The Honourable Justice Michelle Gordon AC paid tribute to the distinguished federal court judge known for her lasting impact on the legal field.

The inaugural event at the Supreme Court of NSW’s Banco Court paid tribute to the indelible contributions of the Honourable Margaret Stone AO FAAL, a distinguished federal court judge and much-loved teacher at UNSW Sydney.

The speakers provided all attending with insight into Margaret's sharp wit, warm generosity, competitive nature, and formidable intellect. Dean of UNSW Law & Justice, Andrew Lynch, the Honourable Justice Michelle Gordon and Associate Professor Scott Donald reflected on Margaret’s profound influence on themselves and the Australian legal landscape.

Justice Gordon’s lecture was a poignant reflection on Margaret’s remarkable legacy that delved into her fascination with property law - for its historical significance, intellectual challenges, and the fundamental questions it raised about the nature of law itself. Justice Gordon said Margaret had described property law as “beautiful,” and it was a description that had caused her to smile.

“It was such a Margaret response, intellectual and visceral,” Justice Gordon said.

"She described it as beautiful. That description caused me to smile on one hand because it was such a Margaret response, intellectual and visceral. And on the other hand, because I just read another legal scholar, observe that in the life of law, there's never been a settled understanding of the nature of property law that has commanded widespread support over the long term. And perhaps there never will be."

For Margaret, property law was not a collection of labels or boxes but a complex tapestry of principles and values that evolved over centuries and across different societies. She believed that understanding the law required delving into its historical underpinnings and identifying the enduring principles that guided its development.

Justice Gordon illustrated the complex tapestry by addressing histories that underpin contemporary Australian property law. She spoke about histories ranging from the feudal system, established in England by William the Conqueror in 1066, to the native title doctrine established by Mabo v Queensland (2) in 1993.

“What immediately becomes self-evident is not only the evolving nature of property law, but how and why the law developed as it did,” Justice Gordon said. She reminded the audience of Margaret’s credence that legal concepts are tools that ought to work for us and develop in accord with our values. Justice Gordon then examined the principles and values of legal concepts to demonstrate the intellectual rigour that Margaret espoused.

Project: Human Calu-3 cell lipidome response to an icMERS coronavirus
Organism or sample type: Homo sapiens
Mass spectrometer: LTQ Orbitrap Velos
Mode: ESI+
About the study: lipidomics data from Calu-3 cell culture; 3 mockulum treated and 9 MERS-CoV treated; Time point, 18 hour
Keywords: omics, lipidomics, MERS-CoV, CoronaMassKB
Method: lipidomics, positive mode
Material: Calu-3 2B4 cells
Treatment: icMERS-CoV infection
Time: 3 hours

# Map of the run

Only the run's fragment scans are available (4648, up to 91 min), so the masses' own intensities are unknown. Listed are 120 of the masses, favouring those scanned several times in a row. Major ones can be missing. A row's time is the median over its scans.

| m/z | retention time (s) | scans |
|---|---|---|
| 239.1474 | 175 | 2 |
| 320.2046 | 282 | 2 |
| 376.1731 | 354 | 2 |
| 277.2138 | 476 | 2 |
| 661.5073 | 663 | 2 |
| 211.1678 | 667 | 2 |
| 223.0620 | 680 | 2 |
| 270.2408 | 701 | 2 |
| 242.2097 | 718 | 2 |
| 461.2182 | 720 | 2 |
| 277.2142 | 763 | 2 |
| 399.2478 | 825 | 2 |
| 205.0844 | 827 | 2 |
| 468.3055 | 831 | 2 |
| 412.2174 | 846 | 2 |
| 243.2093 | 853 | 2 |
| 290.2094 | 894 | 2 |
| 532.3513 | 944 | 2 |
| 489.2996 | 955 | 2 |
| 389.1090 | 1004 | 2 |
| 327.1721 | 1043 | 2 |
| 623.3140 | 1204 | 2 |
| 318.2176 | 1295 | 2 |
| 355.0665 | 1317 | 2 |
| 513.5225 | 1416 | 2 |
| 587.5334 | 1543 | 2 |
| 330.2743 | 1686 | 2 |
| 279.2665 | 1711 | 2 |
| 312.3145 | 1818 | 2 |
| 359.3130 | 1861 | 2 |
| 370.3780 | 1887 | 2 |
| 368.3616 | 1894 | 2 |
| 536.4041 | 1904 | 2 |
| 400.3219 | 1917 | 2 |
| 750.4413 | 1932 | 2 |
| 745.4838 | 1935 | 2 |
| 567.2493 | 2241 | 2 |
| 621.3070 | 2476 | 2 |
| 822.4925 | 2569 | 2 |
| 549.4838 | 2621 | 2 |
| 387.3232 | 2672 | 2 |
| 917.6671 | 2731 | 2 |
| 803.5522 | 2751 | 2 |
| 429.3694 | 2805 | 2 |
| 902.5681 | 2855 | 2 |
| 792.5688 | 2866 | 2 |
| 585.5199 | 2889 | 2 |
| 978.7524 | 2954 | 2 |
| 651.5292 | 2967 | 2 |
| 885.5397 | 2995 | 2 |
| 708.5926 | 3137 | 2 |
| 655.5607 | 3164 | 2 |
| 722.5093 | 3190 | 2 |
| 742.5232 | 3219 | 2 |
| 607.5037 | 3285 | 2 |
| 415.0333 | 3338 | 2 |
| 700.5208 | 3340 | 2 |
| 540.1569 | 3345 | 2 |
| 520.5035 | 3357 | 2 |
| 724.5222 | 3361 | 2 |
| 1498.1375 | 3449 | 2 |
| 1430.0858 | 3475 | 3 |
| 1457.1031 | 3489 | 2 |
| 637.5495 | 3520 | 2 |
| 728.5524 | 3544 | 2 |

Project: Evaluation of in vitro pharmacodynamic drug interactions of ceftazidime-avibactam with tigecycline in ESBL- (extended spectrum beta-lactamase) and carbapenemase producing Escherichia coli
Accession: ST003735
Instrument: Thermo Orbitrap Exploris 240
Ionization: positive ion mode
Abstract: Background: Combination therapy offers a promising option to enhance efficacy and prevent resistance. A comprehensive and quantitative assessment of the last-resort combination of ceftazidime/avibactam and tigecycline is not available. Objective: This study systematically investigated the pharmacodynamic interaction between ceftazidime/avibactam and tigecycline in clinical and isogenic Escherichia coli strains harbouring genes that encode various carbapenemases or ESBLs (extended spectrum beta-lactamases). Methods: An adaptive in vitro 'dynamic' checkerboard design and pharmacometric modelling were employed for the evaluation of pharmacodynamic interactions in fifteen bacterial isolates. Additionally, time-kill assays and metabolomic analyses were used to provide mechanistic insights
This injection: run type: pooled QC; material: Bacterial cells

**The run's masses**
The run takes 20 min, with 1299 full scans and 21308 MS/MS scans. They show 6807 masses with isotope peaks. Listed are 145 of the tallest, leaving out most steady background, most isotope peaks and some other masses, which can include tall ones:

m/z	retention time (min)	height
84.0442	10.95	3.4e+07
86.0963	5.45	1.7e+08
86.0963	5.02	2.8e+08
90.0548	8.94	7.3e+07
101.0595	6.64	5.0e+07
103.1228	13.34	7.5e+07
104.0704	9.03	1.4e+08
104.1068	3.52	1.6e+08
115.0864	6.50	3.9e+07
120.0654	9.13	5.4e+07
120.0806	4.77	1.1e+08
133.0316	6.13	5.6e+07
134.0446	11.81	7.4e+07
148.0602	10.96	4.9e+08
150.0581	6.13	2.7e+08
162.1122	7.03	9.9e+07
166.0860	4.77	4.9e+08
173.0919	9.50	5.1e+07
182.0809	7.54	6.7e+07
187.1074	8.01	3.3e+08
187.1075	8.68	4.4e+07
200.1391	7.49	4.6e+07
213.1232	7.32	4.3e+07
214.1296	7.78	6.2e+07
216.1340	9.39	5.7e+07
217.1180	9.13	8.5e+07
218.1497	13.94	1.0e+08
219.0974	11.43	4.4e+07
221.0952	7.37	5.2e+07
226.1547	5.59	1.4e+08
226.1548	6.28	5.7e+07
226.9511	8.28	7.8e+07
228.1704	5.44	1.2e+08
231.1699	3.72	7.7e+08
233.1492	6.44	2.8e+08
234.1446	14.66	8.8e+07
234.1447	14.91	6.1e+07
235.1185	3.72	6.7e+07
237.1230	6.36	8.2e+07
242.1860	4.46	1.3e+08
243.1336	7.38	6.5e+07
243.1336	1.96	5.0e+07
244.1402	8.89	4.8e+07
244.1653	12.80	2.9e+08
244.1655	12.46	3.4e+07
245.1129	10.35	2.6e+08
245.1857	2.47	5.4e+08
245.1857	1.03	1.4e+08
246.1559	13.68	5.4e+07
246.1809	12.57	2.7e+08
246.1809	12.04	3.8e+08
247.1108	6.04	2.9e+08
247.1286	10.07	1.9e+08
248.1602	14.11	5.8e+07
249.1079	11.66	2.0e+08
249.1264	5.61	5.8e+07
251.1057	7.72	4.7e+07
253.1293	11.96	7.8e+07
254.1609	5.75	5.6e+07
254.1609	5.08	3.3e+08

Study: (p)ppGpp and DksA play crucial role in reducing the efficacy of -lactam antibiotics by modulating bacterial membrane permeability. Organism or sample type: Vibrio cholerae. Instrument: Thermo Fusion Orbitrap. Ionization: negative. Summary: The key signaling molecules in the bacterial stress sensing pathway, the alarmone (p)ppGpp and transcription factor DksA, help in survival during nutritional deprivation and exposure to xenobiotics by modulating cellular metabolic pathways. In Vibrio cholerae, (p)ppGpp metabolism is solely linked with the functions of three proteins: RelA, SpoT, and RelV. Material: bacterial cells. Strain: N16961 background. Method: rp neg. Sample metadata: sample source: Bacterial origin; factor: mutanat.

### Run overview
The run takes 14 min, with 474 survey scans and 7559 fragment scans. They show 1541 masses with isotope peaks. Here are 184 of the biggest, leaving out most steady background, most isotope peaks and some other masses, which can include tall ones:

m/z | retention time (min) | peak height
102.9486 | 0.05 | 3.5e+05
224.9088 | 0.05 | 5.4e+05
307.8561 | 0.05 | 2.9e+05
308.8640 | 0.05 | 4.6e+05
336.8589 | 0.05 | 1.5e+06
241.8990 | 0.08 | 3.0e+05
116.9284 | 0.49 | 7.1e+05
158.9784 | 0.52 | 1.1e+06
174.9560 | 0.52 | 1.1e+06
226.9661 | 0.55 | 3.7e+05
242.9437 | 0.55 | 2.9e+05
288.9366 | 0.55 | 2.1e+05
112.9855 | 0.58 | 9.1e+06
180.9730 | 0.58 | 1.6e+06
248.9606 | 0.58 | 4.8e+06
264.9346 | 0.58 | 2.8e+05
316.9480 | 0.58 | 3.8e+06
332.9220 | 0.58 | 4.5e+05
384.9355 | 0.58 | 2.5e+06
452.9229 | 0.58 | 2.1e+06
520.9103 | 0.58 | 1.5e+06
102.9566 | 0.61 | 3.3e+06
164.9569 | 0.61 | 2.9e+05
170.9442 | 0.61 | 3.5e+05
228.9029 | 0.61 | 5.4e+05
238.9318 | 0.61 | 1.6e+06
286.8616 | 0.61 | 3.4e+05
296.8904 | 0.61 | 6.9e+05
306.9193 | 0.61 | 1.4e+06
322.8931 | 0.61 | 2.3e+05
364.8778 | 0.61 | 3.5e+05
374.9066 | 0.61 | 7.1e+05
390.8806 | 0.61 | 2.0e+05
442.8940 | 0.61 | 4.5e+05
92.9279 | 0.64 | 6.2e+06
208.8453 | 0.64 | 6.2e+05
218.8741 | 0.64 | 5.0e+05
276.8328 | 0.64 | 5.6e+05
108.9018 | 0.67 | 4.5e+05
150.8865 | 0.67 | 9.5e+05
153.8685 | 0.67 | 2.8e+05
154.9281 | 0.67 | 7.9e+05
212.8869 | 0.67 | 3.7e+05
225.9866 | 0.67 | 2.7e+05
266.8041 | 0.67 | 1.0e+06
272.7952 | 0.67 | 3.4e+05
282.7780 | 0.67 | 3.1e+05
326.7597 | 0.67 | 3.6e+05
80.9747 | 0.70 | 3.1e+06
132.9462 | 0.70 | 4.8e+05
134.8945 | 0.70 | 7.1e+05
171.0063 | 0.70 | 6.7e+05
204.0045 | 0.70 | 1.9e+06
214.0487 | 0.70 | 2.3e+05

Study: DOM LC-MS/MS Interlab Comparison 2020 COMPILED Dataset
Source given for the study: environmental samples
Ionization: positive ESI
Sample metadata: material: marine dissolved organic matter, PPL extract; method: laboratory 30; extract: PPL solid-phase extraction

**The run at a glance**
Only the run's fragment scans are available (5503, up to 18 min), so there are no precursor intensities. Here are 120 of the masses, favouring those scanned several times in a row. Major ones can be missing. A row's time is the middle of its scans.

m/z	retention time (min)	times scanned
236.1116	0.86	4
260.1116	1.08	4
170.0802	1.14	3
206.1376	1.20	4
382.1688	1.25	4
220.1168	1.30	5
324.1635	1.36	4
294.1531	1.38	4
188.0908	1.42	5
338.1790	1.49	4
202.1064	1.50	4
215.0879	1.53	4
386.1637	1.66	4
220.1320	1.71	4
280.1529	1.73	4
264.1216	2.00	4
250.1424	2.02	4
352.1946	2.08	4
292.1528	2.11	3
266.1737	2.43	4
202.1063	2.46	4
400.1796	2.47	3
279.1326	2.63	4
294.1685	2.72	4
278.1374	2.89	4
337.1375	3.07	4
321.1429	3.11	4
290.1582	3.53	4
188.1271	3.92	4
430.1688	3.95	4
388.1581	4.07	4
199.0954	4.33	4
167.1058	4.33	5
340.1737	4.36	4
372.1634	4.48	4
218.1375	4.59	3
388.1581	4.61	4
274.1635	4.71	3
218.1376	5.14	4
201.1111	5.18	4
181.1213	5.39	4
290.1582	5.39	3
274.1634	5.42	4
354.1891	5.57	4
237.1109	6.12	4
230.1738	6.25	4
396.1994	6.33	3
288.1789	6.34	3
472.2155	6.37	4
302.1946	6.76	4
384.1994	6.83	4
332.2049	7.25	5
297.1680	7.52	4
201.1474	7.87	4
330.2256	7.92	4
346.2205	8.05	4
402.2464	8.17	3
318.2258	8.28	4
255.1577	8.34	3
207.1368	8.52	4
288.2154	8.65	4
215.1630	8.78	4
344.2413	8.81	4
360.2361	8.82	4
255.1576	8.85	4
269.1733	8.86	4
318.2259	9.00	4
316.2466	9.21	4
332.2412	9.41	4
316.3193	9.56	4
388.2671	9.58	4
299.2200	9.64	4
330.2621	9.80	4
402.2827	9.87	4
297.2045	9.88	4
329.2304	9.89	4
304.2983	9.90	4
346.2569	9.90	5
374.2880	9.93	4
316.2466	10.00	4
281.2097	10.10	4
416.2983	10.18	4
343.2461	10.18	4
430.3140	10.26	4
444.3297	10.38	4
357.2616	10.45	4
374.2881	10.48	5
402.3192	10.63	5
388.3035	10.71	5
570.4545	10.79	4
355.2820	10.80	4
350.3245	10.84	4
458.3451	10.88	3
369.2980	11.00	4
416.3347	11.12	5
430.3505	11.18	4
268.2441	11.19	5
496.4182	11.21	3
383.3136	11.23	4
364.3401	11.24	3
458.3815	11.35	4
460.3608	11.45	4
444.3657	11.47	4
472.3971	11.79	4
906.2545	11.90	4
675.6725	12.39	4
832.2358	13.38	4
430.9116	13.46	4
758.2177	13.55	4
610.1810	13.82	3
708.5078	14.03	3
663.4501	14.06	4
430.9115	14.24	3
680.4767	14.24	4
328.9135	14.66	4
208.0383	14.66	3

The full lecture is available to view below.

Ken Leanfore

Prominent legal professionals, academics and family members paid tribute to the late Hon. Margaret Stone. 

The Margaret Stone Lecture series

The Margaret Stone Lecture, jointly hosted by the Faculty of Law & Justice at UNSW Sydney and Herbert Smith Freehills, stands as a testament to the life and contributions of the late Hon. Margaret Stone AO FAAL.

Margaret Stone's remarkable journey included being a revered teacher at UNSW Sydney, a partner at Freehill, Hollingdale and Page, and a distinguished Federal Court of Australia judge. Her later career saw her in vital public service roles, including the crucial position of Australia’s Inspector-General of Intelligence and Security.

The establishment of this lecture series is a heartfelt endeavour supported and encouraged by Margaret Stone's family. Gratitude is extended to Chief Justice Andrew Bell for the use of his court on this occasion.

View the entire lecture below. 

The Honourable Justice Michelle Gordon AC

Justice Michelle Gordon was appointed to the High Court of Australia in 2015. Her journey through the legal profession began with a law degree from the University of Western Australia, followed by admission to practice in Western Australia in 1987. In 1992, she joined the Victorian Bar and became Senior Counsel in 2003. Her practice spanned state and federal courts, primarily focusing on commercial, equity, taxation, and general civil matters.

UNSW Law & Justice is where academics, legal professionals and students in law and criminology come together to study, research and debate the ideas and laws that sustain a democratic and just society. Join the conversation at future UNSW Law & Justice events

Kate Newton